Fairfax NAACP teams up with local nonprofit to aid small businesses
The nonprofit Virginia 30 Day Fund has raised $600k since its establishment two weeks ago.
The nonprofit Virginia 30 Day Fund and the Fairfax County NAACP announced Thursday they have launched a partnership to provide funding to minority-owned small businesses in Northern Virginia that have been hurt economically by the COVID-19 crisis.
The Virginia 30 Day Fund was founded two weeks ago by Pete Snyder, a technology entrepreneur and CEO of investment company Disruptor Capital, and his wife, Burson. The couple seeded the fund with $100,000 and garnered additional support from the local philanthropic and business communities. The nonprofit aims to offer a “lifeline” to small businesses struggling to get federal funding.
Snyder has promised applicants that they’ll receive an answer about their funding application within three business days, a nod to the organization’s name, which came from the projected one month between the federal government approving small business relief funding and the small businesses actually receiving it, said Chris Bond, a Virginia 30 Day Fund spokesperson.
“Having to wait 30 to 45 days … [small businesses] won’t be here anymore,” Snyder said during a Thursday press conference. “We want to make sure that when we bounce back out of this we actually have an economy that’s working. Small business fuels the economy of Virginia and the economy of America.”
Since the Virginia 30 Day Fund was launched on April 6, it has raised more than $600,000 and funded 91 small businesses in Virginia. Eligible organizations are able to get up to $3,000 in forgivable loans.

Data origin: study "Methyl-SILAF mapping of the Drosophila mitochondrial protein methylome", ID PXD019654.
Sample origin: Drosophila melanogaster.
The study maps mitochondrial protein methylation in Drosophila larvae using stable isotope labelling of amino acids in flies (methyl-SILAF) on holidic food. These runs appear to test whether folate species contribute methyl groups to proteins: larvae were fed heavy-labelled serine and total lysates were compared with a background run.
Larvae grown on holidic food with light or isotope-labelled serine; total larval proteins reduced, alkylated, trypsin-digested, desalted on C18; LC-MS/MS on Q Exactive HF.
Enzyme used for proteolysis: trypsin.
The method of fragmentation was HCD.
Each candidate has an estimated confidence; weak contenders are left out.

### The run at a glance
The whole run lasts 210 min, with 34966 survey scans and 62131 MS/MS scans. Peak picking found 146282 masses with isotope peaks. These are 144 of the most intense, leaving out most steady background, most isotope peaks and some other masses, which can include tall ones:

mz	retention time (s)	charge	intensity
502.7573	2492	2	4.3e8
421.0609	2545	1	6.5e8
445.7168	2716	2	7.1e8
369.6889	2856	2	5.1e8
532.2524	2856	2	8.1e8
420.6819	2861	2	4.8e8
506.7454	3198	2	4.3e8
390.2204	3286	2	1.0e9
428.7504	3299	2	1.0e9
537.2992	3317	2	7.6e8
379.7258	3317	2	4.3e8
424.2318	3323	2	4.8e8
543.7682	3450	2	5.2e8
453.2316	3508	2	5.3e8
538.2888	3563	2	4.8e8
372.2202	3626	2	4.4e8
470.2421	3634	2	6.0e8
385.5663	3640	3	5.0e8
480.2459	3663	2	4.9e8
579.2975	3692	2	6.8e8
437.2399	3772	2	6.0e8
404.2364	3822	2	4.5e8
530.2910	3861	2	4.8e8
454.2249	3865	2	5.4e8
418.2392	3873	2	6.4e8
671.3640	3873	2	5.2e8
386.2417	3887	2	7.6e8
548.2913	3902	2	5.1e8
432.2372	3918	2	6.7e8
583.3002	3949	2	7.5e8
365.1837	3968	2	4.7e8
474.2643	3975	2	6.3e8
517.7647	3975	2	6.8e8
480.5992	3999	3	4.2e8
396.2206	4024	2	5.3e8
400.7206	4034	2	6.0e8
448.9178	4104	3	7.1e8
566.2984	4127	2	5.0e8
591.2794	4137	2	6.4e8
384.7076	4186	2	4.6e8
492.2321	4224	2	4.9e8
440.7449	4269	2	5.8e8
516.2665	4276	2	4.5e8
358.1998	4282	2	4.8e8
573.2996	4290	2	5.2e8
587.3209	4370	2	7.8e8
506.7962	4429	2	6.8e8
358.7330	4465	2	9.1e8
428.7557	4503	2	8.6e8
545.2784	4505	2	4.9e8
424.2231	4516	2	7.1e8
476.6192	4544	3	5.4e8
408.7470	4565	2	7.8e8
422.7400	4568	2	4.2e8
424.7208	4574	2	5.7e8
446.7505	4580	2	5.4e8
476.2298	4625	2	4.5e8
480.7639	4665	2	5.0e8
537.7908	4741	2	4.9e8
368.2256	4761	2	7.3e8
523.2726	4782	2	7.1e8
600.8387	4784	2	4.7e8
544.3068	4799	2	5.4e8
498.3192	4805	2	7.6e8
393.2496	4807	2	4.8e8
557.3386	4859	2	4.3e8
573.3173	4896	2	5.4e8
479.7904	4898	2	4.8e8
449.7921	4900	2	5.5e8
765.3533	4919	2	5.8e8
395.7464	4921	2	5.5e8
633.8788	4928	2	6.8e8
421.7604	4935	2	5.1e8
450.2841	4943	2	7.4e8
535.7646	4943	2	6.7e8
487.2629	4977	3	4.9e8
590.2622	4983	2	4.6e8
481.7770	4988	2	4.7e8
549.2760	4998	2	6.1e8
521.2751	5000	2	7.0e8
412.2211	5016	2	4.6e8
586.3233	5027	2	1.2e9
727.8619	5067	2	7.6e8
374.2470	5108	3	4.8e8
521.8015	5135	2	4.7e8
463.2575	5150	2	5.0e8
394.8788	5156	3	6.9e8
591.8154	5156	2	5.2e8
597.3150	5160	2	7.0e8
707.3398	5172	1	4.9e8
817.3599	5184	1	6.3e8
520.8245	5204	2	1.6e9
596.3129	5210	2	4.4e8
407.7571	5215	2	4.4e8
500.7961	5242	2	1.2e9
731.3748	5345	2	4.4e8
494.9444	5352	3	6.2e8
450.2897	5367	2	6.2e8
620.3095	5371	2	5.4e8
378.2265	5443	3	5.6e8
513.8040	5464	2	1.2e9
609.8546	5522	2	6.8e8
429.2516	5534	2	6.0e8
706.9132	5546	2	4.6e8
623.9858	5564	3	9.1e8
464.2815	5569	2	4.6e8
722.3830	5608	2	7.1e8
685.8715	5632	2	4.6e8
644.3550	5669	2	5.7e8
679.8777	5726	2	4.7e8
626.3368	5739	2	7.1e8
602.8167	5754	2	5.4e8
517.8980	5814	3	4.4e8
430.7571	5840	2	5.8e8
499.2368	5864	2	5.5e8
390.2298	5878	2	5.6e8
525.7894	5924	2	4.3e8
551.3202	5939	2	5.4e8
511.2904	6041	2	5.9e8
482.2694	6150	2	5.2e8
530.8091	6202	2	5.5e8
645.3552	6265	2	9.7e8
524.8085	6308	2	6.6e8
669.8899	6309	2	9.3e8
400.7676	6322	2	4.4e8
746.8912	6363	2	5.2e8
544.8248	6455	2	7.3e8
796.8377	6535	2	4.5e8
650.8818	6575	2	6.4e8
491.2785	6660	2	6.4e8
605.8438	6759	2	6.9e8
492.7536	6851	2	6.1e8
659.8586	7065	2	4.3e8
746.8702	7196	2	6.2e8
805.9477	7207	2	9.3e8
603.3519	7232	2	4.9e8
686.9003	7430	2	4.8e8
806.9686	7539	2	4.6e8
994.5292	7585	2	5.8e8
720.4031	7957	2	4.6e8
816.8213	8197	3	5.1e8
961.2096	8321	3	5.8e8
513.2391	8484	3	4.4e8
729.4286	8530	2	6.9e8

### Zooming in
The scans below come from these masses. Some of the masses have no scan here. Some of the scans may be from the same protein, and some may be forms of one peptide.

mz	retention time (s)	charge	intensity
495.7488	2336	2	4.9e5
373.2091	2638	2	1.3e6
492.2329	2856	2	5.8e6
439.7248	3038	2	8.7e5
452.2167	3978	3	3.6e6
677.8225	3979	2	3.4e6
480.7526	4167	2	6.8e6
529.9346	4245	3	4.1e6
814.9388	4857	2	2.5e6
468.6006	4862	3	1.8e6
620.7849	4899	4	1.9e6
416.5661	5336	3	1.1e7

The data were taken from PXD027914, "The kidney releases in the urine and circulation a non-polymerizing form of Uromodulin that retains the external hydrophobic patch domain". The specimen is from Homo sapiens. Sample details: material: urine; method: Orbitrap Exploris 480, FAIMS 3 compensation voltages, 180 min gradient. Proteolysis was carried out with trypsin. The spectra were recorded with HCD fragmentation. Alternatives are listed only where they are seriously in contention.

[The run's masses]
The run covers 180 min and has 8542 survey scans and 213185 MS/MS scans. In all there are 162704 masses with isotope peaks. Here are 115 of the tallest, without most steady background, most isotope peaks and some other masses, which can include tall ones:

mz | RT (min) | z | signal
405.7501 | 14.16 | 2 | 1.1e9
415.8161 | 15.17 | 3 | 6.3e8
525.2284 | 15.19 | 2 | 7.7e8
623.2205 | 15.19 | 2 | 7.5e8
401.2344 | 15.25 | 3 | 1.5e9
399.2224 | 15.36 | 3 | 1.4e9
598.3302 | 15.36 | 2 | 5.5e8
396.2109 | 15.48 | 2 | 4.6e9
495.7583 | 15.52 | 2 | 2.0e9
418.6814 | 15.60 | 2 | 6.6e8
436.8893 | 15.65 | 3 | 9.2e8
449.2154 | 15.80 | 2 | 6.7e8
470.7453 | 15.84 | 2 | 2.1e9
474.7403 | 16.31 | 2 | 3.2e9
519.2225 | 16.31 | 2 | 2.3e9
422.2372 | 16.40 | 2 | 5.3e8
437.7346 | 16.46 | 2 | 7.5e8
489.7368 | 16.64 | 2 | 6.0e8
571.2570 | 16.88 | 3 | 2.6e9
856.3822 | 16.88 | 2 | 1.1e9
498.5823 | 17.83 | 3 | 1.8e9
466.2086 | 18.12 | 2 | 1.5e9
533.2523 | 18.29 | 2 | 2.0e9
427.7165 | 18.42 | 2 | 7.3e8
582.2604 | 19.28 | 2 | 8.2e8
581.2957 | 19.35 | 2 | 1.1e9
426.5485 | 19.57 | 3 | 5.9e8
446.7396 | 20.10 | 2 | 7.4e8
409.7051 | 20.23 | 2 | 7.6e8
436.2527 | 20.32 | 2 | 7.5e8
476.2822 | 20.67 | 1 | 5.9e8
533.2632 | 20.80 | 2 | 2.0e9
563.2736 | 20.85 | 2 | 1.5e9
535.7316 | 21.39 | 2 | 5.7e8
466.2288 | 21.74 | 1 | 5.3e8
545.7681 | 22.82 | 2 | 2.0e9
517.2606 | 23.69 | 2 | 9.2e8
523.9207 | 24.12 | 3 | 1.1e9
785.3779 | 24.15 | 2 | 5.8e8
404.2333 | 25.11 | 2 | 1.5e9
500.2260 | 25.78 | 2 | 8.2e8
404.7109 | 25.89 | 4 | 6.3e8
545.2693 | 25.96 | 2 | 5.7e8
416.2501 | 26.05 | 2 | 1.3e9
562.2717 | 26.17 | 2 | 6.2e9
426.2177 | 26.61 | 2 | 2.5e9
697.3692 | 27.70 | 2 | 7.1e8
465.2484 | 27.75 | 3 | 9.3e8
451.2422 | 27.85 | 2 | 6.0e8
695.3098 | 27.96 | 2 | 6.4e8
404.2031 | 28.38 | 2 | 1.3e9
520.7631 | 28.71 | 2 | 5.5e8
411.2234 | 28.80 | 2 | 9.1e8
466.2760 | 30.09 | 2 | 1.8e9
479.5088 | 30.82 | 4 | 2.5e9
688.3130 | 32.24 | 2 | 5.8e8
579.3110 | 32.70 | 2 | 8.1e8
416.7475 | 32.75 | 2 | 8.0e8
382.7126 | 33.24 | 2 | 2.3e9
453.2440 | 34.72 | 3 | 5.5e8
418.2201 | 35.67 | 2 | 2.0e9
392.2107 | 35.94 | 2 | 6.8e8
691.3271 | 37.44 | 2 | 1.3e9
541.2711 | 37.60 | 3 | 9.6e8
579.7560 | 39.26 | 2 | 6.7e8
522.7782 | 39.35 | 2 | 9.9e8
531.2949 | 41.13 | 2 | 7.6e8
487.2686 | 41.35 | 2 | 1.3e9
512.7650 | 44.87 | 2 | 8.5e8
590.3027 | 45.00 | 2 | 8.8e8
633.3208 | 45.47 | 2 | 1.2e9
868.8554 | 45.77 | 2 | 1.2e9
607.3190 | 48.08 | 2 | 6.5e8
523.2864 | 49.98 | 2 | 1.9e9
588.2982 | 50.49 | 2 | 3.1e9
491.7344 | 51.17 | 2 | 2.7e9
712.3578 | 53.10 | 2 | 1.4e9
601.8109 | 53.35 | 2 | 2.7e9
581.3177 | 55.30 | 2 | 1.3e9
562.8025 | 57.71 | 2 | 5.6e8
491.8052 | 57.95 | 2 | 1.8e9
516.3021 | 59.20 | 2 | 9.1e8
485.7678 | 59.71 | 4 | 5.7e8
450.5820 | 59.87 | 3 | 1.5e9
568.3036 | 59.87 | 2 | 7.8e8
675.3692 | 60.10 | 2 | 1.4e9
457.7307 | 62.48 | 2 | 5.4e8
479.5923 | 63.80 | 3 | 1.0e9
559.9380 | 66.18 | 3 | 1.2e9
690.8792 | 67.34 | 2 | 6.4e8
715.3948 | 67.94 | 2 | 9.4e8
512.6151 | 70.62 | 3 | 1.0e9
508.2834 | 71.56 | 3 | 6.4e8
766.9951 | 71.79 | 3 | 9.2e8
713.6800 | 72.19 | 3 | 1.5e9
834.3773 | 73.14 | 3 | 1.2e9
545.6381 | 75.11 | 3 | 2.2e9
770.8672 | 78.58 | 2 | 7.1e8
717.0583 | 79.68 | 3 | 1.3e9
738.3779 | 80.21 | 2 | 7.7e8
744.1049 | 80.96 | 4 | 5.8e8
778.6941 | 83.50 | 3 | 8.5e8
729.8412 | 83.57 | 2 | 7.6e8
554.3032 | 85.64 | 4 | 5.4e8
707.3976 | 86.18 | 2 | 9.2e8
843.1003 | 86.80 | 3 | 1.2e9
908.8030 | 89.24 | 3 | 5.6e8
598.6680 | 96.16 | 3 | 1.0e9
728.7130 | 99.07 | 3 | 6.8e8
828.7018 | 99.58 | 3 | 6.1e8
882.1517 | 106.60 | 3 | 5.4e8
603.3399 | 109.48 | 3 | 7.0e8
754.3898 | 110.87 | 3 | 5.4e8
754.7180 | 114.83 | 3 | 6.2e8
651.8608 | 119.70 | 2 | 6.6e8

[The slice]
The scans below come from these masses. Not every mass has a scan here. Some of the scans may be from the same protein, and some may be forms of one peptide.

The challenge the organization faces now is that there’s a backlog of 1,500 applications and not enough funding to go around.
“The destruction is that vast,” Snyder said.
The Fairfax County NAACP started contributing by fundraising for minority-owned businesses in the community. Snyder found out about the Fairfax County NAACP’s efforts, and approached them for the partnership.
“The need is tremendous,” Fairfax NAACP President Sean Perryman said during the press conference, “but our will is just as mighty,” adding that minority-owned businesses comprise 41% of the small business community in Fairfax and employ a total of 80,000 people.
Businesses are able to apply if they have at least three employees, are based in and operate in Virginia and have a Virginia resident as its owner or operator. Applicants are able to apply in just a few minutes and are asked to make at least a 90-second video sharing details about their business and what they expect to do with the funding for which they’re asking.
Funding can be used for payroll, rent or health care benefit costs, and applicants can apply for up to $3,000 in funding. At this point, however, with the funding the organization currently has, it won’t be able to fund all applicants.
“We cannot fund everyone. It’s a numbers game right now. There’s a greater demand than supply that we have right now. That being said, I’m very optimistic that the work we’re going to do with the Fairfax County NAACP will allow us to do much more.”